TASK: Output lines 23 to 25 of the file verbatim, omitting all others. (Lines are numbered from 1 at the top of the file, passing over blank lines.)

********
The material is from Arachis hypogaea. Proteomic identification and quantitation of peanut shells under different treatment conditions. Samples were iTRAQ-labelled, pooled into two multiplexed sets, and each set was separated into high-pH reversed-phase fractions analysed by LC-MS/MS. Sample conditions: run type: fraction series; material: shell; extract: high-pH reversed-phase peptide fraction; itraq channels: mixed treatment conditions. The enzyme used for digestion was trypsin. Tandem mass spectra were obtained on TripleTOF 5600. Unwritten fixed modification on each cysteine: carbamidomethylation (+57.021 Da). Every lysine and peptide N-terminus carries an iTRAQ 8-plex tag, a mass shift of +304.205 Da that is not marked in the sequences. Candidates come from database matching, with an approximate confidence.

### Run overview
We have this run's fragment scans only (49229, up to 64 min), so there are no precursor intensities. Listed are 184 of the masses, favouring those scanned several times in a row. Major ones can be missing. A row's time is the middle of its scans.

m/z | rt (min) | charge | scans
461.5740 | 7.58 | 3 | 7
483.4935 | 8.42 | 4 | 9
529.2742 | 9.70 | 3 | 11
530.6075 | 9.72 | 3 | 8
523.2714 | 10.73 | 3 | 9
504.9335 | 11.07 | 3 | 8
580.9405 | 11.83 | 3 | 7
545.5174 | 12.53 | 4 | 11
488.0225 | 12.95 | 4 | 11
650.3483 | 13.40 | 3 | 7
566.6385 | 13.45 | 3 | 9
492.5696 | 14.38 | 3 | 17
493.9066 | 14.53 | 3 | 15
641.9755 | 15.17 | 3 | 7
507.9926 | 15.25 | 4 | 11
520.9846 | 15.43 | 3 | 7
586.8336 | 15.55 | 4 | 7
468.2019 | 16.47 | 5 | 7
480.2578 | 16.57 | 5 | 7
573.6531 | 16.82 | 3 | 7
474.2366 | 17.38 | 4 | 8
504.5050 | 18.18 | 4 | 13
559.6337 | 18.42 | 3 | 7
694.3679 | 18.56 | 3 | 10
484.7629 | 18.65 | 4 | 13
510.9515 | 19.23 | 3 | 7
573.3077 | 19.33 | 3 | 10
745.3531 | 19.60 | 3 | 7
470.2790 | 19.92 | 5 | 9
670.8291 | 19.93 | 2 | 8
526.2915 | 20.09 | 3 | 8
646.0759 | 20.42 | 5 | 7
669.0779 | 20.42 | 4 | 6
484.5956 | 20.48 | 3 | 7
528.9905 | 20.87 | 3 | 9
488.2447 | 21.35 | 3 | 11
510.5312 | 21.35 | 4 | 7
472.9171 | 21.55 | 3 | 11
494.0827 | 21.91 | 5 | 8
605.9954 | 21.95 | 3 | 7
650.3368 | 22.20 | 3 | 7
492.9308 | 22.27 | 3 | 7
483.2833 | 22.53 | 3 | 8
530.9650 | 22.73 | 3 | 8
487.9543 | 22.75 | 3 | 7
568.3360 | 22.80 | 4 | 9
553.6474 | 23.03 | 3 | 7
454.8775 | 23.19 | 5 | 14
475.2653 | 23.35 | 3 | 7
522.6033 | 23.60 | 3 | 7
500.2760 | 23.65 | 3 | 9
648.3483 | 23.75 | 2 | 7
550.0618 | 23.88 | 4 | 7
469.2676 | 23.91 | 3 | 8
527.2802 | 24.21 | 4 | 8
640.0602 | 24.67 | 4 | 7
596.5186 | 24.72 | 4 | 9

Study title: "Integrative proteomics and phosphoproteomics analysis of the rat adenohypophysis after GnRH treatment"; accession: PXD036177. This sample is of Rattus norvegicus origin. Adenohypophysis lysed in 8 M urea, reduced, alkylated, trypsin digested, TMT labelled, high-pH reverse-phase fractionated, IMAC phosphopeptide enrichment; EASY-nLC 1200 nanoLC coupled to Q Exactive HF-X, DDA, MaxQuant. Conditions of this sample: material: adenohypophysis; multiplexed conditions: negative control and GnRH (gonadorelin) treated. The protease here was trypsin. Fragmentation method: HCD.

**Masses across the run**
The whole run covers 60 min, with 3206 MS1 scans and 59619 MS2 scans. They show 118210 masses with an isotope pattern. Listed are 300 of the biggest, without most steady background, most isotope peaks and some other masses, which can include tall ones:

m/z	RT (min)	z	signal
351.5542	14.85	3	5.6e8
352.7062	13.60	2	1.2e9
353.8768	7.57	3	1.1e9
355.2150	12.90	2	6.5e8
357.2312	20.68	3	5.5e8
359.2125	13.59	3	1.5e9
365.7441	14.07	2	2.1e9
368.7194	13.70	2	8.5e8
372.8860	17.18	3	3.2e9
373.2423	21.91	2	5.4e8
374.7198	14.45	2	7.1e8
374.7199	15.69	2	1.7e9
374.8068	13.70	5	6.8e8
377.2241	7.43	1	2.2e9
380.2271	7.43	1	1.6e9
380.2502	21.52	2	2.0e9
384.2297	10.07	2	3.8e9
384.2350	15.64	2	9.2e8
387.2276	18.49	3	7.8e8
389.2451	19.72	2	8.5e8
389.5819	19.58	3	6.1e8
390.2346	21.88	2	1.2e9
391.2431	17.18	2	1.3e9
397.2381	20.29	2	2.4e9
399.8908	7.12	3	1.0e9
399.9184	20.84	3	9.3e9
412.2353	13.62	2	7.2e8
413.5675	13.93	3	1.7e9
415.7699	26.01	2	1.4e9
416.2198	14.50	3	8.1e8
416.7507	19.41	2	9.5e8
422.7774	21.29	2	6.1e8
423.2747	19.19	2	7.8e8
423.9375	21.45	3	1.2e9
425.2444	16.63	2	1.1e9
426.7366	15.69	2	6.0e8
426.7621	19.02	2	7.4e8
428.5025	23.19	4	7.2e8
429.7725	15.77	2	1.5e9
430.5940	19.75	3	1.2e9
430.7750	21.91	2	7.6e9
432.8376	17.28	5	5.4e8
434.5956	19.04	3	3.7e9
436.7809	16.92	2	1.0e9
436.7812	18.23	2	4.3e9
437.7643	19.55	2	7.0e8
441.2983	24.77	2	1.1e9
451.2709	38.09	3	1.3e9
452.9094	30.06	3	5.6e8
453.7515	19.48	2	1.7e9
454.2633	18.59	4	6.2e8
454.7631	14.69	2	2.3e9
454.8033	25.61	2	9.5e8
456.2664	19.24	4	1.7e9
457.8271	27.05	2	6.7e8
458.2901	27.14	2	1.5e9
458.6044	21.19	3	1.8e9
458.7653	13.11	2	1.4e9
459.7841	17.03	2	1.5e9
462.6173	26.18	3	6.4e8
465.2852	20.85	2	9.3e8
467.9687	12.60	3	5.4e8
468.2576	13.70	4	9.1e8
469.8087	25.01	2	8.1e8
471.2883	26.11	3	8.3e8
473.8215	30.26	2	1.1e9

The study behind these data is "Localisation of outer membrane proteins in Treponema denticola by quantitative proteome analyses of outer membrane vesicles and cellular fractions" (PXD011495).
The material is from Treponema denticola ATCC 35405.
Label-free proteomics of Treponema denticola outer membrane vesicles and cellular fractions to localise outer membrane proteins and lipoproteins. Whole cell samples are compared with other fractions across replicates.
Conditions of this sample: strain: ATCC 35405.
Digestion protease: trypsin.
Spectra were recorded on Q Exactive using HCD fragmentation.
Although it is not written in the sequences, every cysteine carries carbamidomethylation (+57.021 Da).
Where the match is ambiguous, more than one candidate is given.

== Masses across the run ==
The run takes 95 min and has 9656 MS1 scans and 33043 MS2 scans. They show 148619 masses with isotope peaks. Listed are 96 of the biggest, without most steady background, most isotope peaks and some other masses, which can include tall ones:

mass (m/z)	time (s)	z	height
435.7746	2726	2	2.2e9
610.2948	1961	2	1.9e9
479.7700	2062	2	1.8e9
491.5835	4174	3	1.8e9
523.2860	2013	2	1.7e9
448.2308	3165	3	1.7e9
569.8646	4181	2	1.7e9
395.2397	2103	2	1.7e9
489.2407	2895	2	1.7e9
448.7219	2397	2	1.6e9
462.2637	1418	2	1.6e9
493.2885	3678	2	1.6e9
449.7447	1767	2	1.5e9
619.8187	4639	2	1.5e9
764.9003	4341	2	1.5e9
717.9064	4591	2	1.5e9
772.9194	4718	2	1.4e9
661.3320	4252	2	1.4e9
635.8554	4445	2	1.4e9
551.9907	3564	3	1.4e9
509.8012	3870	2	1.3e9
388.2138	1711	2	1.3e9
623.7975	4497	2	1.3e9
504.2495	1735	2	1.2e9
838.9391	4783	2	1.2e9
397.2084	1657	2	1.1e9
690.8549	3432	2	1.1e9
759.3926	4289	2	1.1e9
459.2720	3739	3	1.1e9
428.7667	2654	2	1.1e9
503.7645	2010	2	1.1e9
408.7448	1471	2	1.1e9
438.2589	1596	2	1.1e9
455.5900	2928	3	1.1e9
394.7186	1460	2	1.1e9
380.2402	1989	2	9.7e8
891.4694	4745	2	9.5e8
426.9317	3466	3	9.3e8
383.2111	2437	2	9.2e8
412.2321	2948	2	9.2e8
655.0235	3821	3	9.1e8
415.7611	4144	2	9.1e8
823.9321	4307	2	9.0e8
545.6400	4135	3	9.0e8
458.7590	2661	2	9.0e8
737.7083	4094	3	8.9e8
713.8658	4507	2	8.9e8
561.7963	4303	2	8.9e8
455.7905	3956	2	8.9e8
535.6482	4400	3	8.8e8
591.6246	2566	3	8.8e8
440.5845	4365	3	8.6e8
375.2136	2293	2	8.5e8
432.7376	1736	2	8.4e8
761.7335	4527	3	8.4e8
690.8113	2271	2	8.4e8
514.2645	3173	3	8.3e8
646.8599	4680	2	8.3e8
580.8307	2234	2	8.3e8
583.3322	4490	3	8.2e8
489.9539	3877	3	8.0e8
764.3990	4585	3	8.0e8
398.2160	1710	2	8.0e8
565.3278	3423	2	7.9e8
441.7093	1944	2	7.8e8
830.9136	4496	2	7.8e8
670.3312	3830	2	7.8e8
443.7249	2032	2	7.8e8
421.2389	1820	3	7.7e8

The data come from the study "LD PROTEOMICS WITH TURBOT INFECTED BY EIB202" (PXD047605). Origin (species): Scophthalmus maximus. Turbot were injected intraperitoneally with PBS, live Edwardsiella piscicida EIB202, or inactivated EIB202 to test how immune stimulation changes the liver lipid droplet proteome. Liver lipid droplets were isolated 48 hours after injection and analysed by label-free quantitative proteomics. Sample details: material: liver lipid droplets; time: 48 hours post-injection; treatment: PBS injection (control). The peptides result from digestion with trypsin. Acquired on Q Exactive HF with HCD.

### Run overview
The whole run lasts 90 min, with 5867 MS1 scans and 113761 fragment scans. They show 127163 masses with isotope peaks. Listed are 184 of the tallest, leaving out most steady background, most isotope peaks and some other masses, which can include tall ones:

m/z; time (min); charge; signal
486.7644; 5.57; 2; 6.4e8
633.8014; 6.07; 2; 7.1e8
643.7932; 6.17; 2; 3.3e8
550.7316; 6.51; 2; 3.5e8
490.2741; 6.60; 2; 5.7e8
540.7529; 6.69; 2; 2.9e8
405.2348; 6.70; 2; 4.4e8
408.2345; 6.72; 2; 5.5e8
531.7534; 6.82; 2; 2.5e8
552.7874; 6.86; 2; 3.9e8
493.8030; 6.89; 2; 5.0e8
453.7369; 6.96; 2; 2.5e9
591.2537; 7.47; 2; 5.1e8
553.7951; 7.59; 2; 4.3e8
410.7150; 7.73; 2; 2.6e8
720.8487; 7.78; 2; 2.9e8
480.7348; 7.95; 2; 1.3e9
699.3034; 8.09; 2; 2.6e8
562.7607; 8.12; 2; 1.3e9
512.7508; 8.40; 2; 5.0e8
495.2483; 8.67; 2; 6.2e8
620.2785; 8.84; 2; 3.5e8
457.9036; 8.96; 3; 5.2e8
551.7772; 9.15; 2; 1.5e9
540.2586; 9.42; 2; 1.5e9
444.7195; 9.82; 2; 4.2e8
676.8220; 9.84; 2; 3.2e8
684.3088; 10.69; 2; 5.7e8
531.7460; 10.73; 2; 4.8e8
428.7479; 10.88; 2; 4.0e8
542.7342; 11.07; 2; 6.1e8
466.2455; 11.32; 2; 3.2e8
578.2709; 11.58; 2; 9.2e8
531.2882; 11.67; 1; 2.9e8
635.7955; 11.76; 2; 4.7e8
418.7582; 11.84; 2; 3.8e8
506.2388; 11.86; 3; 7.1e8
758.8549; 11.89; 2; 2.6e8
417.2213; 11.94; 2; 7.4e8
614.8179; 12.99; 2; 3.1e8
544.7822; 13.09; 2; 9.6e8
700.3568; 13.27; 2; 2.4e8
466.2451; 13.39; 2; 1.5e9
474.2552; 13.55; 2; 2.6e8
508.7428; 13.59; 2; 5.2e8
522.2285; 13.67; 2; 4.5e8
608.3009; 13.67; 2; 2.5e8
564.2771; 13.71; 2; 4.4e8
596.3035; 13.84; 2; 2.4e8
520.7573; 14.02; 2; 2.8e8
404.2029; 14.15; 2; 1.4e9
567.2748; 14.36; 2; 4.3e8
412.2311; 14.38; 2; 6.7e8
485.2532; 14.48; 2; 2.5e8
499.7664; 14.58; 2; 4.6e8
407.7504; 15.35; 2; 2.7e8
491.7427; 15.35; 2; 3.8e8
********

480.2578 | 16.57 | 5 | 7
573.6531 | 16.82 | 3 | 7
474.2366 | 17.38 | 4 | 8